K+ Ionophore

Original magnification: 63x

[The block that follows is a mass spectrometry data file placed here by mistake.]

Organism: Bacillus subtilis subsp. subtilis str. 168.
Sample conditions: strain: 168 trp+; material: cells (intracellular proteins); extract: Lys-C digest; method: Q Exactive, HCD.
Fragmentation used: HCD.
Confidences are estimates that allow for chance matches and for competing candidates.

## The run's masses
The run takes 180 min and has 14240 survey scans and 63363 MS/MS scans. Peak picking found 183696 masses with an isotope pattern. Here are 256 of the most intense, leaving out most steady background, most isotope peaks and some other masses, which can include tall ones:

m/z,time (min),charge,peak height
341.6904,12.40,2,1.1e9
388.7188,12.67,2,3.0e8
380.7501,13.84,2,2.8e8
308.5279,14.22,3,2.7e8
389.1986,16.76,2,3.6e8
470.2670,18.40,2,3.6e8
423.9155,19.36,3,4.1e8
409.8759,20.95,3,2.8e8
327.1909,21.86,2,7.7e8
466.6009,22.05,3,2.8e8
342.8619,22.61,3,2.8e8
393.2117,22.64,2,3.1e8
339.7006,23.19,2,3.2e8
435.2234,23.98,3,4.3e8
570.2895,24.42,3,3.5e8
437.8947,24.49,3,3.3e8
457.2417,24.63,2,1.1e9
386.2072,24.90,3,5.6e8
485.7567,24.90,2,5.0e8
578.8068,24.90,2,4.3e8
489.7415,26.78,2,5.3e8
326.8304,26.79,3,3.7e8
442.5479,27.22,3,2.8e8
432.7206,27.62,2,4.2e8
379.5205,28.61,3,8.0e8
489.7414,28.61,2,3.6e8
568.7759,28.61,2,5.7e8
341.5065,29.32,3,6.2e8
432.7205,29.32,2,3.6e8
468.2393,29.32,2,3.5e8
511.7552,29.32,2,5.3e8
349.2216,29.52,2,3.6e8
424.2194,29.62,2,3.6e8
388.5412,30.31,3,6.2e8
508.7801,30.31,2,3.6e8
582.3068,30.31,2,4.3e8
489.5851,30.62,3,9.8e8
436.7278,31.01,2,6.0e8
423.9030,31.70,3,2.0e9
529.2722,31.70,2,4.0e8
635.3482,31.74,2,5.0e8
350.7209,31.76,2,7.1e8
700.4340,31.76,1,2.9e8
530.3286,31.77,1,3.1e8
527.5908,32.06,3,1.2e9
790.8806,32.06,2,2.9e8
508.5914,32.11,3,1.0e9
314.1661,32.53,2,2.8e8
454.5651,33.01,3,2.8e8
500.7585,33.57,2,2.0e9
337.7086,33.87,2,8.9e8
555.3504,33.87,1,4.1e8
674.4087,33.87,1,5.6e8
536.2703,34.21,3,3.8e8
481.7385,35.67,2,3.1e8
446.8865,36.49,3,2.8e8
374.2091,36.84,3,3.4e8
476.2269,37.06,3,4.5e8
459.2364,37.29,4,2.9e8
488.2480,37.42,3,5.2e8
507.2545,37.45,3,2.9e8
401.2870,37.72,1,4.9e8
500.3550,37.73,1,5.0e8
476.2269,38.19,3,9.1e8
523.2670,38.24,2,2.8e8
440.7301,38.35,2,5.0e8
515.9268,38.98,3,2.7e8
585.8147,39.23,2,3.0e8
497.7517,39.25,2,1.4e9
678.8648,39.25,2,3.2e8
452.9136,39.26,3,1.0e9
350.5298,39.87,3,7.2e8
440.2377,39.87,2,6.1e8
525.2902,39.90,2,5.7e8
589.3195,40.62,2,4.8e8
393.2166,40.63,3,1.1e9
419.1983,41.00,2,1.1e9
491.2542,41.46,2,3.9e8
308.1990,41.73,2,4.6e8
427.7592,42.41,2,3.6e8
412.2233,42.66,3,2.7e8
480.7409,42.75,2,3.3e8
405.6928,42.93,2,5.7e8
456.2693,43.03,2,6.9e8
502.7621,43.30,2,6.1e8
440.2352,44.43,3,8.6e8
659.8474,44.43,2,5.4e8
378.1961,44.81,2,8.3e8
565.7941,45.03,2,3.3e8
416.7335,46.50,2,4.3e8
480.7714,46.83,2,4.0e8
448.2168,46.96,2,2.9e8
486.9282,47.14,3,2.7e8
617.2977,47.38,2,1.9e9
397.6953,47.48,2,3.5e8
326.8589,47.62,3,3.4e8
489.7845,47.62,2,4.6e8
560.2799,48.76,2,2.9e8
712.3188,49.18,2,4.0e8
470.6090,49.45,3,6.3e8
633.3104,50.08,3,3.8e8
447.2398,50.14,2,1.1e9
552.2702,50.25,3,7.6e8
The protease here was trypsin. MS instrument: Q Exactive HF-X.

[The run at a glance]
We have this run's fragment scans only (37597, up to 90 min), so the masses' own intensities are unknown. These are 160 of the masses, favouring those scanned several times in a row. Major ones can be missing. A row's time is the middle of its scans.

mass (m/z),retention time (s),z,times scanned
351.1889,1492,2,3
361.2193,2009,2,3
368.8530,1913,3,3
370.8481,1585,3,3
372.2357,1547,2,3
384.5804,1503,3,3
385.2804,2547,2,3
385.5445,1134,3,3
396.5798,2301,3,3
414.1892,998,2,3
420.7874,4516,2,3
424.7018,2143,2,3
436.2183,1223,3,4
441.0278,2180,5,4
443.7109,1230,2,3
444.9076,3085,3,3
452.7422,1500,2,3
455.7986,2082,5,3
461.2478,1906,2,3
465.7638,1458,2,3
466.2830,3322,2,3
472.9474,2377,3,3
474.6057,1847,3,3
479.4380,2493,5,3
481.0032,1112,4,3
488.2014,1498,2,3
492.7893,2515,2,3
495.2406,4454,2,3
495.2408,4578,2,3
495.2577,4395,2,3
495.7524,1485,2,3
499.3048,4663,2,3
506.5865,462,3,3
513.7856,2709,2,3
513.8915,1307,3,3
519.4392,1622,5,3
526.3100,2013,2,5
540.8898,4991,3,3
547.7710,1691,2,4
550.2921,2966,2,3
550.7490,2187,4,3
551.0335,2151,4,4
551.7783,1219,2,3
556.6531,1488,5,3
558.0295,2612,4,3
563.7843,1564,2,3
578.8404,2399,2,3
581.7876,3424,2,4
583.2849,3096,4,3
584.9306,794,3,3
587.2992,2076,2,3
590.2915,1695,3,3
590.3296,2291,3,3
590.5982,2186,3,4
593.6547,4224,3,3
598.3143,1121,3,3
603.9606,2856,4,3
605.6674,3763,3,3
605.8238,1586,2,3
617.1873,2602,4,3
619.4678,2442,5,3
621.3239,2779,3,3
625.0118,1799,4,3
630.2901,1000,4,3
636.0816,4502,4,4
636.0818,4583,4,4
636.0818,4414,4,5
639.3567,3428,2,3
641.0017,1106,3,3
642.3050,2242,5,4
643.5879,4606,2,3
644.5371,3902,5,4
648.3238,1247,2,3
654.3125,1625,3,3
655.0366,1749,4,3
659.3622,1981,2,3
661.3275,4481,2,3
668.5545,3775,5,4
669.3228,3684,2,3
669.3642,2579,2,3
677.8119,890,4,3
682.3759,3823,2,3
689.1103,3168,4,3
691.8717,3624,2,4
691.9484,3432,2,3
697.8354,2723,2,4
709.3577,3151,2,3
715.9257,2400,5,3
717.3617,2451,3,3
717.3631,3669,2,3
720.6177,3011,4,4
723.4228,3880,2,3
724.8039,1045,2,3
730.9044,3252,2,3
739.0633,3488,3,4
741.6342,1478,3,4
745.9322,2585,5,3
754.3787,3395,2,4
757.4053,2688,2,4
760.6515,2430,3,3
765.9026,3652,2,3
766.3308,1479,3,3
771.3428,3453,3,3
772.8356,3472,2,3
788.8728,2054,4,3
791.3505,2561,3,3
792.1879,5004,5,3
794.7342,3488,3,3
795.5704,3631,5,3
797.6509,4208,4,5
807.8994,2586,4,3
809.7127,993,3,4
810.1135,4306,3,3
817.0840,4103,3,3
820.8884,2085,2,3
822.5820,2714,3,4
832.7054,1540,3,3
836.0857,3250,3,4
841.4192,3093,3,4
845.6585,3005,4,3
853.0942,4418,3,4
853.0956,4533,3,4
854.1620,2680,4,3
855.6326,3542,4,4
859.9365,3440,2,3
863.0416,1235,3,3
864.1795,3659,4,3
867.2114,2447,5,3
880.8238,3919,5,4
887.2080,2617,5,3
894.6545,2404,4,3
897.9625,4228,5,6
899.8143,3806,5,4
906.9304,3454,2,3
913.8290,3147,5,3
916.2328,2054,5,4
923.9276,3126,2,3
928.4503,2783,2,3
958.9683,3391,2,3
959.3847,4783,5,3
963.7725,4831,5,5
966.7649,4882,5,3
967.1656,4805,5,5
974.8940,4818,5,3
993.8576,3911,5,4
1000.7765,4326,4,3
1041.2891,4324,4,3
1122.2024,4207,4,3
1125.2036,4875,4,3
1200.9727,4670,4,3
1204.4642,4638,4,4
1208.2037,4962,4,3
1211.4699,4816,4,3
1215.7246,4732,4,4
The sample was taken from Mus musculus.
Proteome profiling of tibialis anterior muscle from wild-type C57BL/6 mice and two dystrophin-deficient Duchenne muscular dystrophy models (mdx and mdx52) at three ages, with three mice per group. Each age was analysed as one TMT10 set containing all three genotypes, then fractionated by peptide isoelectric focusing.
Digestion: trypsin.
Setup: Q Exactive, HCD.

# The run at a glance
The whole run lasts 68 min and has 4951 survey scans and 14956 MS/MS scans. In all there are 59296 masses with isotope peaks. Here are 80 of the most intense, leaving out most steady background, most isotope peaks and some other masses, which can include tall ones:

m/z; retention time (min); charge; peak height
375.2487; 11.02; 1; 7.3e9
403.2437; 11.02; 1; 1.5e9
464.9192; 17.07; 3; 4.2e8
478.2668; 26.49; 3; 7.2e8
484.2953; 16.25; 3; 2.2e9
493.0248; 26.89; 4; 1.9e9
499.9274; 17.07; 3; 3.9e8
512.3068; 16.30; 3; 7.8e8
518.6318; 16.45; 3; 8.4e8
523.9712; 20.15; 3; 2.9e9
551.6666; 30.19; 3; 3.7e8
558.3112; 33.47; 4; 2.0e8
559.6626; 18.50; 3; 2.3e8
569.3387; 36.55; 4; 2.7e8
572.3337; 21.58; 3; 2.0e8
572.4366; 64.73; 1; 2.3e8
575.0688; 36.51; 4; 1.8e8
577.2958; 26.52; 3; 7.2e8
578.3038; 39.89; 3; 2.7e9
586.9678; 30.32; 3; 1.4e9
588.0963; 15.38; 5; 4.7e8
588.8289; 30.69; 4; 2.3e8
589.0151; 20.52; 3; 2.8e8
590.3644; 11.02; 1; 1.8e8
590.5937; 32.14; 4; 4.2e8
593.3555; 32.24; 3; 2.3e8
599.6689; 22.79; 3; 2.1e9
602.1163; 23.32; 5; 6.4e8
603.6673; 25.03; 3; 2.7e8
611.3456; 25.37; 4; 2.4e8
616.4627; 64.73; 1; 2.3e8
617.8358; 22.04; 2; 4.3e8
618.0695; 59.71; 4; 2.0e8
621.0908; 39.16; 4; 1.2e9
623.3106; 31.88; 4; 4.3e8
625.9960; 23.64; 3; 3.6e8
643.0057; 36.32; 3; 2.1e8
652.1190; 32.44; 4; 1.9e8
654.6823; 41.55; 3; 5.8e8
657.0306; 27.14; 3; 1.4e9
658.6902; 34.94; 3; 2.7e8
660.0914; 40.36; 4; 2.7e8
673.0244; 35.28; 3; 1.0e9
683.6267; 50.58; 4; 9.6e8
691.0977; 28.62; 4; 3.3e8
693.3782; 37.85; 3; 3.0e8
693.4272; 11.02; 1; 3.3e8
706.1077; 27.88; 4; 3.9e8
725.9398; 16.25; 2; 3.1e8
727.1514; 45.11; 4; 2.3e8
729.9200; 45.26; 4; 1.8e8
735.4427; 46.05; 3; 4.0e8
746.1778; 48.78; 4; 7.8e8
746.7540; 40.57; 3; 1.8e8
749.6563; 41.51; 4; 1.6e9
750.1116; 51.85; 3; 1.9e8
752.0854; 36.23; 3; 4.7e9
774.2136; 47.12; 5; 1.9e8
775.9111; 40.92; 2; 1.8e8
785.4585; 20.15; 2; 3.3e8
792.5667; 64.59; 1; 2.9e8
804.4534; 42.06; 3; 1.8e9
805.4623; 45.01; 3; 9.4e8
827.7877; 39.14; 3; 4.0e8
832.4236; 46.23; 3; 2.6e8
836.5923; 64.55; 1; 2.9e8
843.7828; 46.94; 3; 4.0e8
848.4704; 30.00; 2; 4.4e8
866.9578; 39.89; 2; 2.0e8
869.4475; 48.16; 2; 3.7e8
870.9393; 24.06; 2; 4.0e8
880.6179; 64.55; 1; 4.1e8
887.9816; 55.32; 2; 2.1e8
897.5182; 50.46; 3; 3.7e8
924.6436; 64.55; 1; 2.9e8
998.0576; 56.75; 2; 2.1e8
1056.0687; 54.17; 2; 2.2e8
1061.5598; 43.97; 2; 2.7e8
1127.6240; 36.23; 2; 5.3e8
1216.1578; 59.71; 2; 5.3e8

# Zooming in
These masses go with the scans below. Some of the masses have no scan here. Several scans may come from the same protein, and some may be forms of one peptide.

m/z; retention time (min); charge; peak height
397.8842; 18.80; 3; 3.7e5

Original magnification: 63x. from the induced pluripotent stem cells of patients with sporadic AD, reinforcing the idea that MMP14 may offer a therapeutic target in this disease. 1. Introduction Alzheimer’s disease (AD) is characterized by massive ORY-1001(trans) neuronal damage leading to cerebral atrophy and the loss of cognitive function. Sporadic AD, which accounts for more than 95% of all cases, ORY-1001(trans) is a highly complex disease for which neither the causal agents nor the molecular mechanisms involved are well known. It is widely accepted, however, that oxidative stress (OS), which is intimately linked to aging, is crucial in the onset and development of the disease. Using an ORY-1001(trans) free radical-generating system to simulate the OS associated with sporadic AD, our group has shown that such stress modulates the metabolism and proteolysis of APP [1] and that the lysosome Rabbit Polyclonal to MAGE-1 axis is part of the mechanism linking OS with neurodegeneration, APP metabolism, and amyloidogenesis [2, 3]. APP processing is central to the pathophysiological mechanism of AD [4]. It is therefore of great interest to identify the proteases that might account for the APP proteolytic pattern seen in neurodegeneration modelsnot least because they might offer therapeutic targets. APP proteolysis, which is intimately linked with its intracellular trafficking, generates Apeptides plus multiple fragments with either neuroprotective or neurotoxic capacity [5]. Recent studies have revealed the proteolytic processing of APP to be more complex than just the canonical amyloidogenic and nonamyloidogenic pathways, with routes involving new secretases and their corresponding APP proteolytic fragments. The latter may accumulate in the brain of patients with AD, contributing to the synaptic dysfunction observed in the disease [6C8]. Remarkably, many of these noncanonical proteases act in the endolysosomal system, where endogenous APP seems to be mostly processed [9], highlighting the importance of the relationships between APP proteolysis and alterations in the above system. In previous work, whole transcriptome analysis of SK-N-MC cells under OS induced by the xanthine-xanthine oxidase (X-XOD) system [2, 10] revealed the upregulation of MMP14 (also known as MT1-MMP and a member of the matrix metalloproteinase [MMP] family). This enzyme might therefore be part of the mechanism mediating the alterations in APP proteolysis induced by OS. The MMPs belong to the metzincin group of proteases, which share a conserved zinc-binding motif in their active site. MMPs have been classically divided into six groups according to their known substrates in the extracellular matrix: collagenases, gelatinases, stromelysins, matrilysins, membrane-type MMPs, and other nonclassified MMPs [11]. More recent data illustrate an extremely wide range of substrates and interconnections for these enzymes, locating them at the crossroads of many biological processes [12, 13]. Soluble and membrane-bound MMPs are attracting increasing interest in neurodegenerative disease research, particularly AD, since they can cleave APP and Aand [14, 15]. MMP14 is phylogenetically close to MMP24, the APP in endosomes, where Aproduction mainly occurs [19]. MMP14 is highly expressed in brain regions that show amyloid pathology and neuroinflammation. The upregulation of the active form of MMP14 has also been described in the hippocampus in 5xFAD model ORY-1001(trans) mice, and it is strongly associated with the accumulation of the trimers [19]. When amyloid deposition and neuroinflammation occur, as in AD, reactive astrocytes and vascular smooth muscle cells markedly increase their expression of MMP14 which may then play a significant ORY-1001(trans) role in degrading soluble and deposited Apeptides [20]. Further, the abolishment of basal Aproduction by BACE-1 inhibition is rescued by MMP14, indicating that the latter might also mimic modelling of AD [21, 22]. Their use helps overcome the problem of the species gap between initial discoveries in rodent models and human studies and our inadequate understanding of the biology of AD.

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